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Disney updates warnings about racism content in classic films

Movies like Dumbo, Peter Pan, and Jungle Book now warn of stereotypes when streaming on the Disney + streaming service. Disney updates warnings about racism content in classic films.

“This program involves negative imagery and / or harassment of people or culture,” the warning read.

“Stereotypes were wrong then and they are wrong now.”

The message added that instead of removing content, “we want to be aware of the harmful effects, learn from them, and provoke conversations to work together for a more inclusive future.”

Other films that carry warnings are The Aristocats, in which a cat with a “yellow face” plays the piano with a stick, and Peter Pan, where racist slander calls Indians “Redskins”.

Lady and the Tramp, which has had multiple incidents of racism and cultural stereotypes, also warned.

The company first added a racism warning last November, but it was much shorter.

The disclaimer then reads: “This program is presented as originally created. It may contain outdated cultural images.”

Some films, such as “Song of the South”, are simply not available for streaming Disney + due to racism.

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Racism and Stereotypes in Classic Disney Movies

  • Lady and the Tramp (1955): Two Siamese cats, Si and Am, are depicted in anti-Asian stereotypes. There are also scenes of pound dogs where dogs with a pronounced accent depict stereotypes of the countries in which they breed – such as Pedro, the Mexican Chihuahua, and Boris Rusnak Borzoi.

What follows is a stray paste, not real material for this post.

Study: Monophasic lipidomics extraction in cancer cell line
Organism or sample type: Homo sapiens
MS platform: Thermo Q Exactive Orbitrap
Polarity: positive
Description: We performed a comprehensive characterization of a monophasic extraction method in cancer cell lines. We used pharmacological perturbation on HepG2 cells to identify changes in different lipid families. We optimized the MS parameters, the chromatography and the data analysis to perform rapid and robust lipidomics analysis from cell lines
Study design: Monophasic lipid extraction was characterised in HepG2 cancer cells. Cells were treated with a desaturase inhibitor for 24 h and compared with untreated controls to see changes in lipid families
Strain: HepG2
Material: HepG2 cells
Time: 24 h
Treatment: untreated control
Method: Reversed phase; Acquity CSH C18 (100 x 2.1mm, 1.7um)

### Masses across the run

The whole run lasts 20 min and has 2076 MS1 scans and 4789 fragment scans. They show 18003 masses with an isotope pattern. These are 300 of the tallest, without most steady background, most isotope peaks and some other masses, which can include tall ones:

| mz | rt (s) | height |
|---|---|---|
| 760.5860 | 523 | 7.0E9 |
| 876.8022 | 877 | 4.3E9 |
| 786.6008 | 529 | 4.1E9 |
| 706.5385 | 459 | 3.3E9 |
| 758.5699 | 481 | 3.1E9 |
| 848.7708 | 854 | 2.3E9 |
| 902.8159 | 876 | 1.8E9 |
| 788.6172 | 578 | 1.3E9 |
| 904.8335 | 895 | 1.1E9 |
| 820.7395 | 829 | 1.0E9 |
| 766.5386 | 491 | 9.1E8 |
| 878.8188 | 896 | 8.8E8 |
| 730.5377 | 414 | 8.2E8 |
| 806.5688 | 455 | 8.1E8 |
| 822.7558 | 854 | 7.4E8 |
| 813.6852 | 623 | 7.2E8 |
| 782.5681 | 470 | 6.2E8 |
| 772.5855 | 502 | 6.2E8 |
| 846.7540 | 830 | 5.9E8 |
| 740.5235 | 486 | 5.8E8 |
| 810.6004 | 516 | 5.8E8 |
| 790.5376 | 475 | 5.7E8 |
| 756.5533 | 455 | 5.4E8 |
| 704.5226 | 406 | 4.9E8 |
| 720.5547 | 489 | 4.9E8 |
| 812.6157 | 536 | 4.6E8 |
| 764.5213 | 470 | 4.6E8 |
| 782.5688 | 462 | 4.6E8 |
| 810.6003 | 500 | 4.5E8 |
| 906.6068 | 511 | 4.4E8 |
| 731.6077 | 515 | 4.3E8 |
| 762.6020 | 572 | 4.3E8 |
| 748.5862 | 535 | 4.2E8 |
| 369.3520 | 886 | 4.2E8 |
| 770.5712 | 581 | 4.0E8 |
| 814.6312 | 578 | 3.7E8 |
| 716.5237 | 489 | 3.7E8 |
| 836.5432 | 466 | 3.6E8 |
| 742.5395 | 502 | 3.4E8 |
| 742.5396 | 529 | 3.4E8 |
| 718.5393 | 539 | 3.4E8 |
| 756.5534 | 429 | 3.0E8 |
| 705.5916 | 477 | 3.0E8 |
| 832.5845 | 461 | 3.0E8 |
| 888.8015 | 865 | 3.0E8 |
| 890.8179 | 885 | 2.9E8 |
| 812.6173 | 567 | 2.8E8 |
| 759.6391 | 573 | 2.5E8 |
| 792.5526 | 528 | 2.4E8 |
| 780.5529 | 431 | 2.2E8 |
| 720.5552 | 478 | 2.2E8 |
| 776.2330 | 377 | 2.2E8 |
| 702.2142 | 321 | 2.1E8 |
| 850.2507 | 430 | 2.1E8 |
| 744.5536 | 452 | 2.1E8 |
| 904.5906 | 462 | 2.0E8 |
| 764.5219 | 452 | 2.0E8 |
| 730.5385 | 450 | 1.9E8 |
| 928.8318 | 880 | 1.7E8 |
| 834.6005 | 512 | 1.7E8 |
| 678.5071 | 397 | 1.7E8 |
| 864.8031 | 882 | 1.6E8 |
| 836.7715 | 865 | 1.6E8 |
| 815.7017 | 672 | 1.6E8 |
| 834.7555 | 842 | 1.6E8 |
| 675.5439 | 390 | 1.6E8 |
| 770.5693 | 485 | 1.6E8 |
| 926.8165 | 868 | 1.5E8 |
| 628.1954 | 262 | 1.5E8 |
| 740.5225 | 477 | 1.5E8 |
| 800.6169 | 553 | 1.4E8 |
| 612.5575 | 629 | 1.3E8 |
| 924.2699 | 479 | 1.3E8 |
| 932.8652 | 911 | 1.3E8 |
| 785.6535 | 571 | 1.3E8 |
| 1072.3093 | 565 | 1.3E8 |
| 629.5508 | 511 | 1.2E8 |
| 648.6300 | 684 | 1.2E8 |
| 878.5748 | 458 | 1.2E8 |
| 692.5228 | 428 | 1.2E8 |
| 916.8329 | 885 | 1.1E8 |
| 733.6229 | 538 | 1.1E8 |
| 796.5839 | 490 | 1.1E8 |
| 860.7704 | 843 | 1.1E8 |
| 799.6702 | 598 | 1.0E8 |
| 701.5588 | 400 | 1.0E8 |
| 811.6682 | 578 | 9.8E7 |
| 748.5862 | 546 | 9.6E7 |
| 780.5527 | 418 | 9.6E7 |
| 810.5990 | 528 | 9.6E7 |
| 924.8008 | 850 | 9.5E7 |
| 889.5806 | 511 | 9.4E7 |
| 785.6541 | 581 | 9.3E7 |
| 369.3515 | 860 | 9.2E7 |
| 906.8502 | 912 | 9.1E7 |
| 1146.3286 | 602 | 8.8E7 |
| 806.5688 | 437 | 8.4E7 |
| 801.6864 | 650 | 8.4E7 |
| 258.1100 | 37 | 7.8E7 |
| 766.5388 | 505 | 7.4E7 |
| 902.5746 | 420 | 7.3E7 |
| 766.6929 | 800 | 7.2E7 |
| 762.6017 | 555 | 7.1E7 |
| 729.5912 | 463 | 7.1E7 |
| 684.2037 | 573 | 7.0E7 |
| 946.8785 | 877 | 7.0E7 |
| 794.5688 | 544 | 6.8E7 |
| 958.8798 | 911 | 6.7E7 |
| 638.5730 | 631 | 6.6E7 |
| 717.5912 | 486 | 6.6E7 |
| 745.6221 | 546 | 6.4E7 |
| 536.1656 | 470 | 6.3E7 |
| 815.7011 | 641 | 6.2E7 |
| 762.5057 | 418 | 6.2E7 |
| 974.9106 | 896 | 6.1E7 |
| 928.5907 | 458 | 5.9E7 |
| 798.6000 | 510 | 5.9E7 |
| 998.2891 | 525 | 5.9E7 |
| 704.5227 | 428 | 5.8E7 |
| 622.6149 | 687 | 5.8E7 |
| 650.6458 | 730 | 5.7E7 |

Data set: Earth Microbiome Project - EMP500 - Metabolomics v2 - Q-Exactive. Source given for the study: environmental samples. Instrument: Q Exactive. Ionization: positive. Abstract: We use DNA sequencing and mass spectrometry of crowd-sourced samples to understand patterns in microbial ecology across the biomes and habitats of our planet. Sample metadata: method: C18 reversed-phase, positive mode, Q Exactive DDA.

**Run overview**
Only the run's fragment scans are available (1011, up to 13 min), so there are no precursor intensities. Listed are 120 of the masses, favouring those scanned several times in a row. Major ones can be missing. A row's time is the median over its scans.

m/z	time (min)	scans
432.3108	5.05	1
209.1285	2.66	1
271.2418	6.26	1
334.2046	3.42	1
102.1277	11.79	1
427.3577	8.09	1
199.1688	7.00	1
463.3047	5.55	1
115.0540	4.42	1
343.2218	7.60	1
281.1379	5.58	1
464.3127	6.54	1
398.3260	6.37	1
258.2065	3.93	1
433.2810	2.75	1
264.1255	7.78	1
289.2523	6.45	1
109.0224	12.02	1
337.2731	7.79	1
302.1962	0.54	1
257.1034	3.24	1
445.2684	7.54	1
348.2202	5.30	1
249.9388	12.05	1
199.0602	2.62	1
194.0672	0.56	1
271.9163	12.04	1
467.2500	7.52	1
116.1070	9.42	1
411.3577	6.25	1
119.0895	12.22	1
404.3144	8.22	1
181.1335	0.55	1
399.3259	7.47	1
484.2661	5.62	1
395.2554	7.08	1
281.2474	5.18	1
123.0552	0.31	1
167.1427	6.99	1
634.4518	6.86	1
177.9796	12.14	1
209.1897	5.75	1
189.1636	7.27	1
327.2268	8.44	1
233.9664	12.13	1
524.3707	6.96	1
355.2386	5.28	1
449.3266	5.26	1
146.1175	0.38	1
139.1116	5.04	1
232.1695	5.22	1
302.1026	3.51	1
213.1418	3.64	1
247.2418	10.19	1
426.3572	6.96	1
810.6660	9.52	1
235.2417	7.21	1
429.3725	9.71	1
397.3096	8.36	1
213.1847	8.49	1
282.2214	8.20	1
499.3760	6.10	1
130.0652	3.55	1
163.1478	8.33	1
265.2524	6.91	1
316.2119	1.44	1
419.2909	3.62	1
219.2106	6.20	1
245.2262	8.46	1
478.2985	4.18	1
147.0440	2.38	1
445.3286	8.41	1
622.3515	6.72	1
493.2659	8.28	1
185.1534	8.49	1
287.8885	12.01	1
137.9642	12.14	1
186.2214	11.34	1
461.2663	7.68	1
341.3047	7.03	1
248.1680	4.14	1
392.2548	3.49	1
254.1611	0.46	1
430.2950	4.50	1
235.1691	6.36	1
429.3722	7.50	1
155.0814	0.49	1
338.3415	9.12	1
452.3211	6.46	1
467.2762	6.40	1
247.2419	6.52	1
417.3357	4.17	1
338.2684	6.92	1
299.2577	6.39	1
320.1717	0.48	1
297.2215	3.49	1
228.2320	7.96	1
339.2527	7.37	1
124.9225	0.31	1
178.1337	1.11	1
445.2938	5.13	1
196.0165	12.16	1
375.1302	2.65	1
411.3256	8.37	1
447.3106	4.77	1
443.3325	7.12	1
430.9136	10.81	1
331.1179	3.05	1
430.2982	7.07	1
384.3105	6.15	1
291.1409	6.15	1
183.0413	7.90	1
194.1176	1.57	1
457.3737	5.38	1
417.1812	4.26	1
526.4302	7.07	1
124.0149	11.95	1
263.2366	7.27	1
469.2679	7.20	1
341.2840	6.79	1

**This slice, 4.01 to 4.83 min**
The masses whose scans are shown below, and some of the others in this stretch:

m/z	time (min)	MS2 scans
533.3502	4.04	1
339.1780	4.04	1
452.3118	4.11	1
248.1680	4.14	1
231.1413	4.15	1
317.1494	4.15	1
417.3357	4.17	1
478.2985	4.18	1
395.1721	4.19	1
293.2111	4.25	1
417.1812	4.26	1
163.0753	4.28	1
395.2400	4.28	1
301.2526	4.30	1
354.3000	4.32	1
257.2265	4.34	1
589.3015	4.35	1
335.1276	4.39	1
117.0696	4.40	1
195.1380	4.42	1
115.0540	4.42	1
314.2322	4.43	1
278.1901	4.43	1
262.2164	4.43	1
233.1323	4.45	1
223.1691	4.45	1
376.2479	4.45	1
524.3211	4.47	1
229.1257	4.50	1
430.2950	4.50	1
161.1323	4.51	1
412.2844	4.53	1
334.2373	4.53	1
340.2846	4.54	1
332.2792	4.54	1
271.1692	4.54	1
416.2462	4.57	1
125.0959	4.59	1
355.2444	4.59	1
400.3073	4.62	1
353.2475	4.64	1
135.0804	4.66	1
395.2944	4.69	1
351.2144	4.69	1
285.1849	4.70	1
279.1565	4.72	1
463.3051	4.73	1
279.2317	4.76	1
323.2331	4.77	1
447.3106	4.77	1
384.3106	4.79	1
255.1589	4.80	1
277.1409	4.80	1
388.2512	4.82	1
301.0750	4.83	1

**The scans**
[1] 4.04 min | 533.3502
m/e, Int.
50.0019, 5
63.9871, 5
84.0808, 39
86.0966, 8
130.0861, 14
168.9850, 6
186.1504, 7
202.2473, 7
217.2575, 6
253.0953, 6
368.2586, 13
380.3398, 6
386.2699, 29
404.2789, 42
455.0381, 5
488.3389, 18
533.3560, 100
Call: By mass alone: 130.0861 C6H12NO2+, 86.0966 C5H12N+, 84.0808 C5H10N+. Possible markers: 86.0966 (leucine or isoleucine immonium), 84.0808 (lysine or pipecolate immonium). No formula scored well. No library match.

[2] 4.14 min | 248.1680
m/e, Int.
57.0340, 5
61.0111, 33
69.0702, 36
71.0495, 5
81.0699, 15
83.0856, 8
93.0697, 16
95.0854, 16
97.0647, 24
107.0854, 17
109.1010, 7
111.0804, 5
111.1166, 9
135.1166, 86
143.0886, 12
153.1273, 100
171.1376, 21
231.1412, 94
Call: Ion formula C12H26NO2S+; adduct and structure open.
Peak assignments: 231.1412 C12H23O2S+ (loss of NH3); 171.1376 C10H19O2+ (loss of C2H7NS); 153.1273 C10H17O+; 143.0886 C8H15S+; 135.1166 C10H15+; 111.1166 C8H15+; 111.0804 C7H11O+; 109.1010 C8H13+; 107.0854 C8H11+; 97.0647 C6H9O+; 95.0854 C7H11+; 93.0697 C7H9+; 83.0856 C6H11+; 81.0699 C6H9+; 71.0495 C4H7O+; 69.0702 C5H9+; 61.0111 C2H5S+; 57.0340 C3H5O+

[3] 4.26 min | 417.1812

• The Aristocats (1970): A Siamese cat named Shun Gon who is voiced by a white actor is described as a racist caricature of an Asian man. He plays the piano with a stick
  • Dumbo (1941): A group of crows helps Dumbo learn to blow off exaggerated stereotypical black noises. The main crow was named Jim Crow – a reference to a number of racial segregation laws in the southern United States at the time – and he was voiced by white actor Cliff Edwards.
  • Jungle Book (1968): The character of King Louis, a monkey with poor language skills, sings in the Dixieland jazz style and is described as lazy. The character has been criticized as a racist caricature by African-Americans
  • Peter Pan (1953): The film refers to local people as “Redskins”, racist slander. Peter and the missing boys also dance in hats, which Disney says today is a “form of mockery and abuse of local culture and image”. A song called “What makes a red man red” was also described as racist – later it was renamed “What makes a brave man brave”.
  • Song of the South (1946): One of Disney’s most controversial films yet to be released on video or DVD in the US. Her image of a plantation worker, Uncle Remus, perpetuates the ancient racist myth that slaves are happy in the cotton fields.

Similarly, Warner Bros. has long warned of “ethnic and racial prejudice” in some of his cartoons.

“Even though these cartoons do not represent today’s society, they are presented as they were originally created, or else it would be tantamount to claiming this prejudice never existed,” warns Warner Bros. Reuters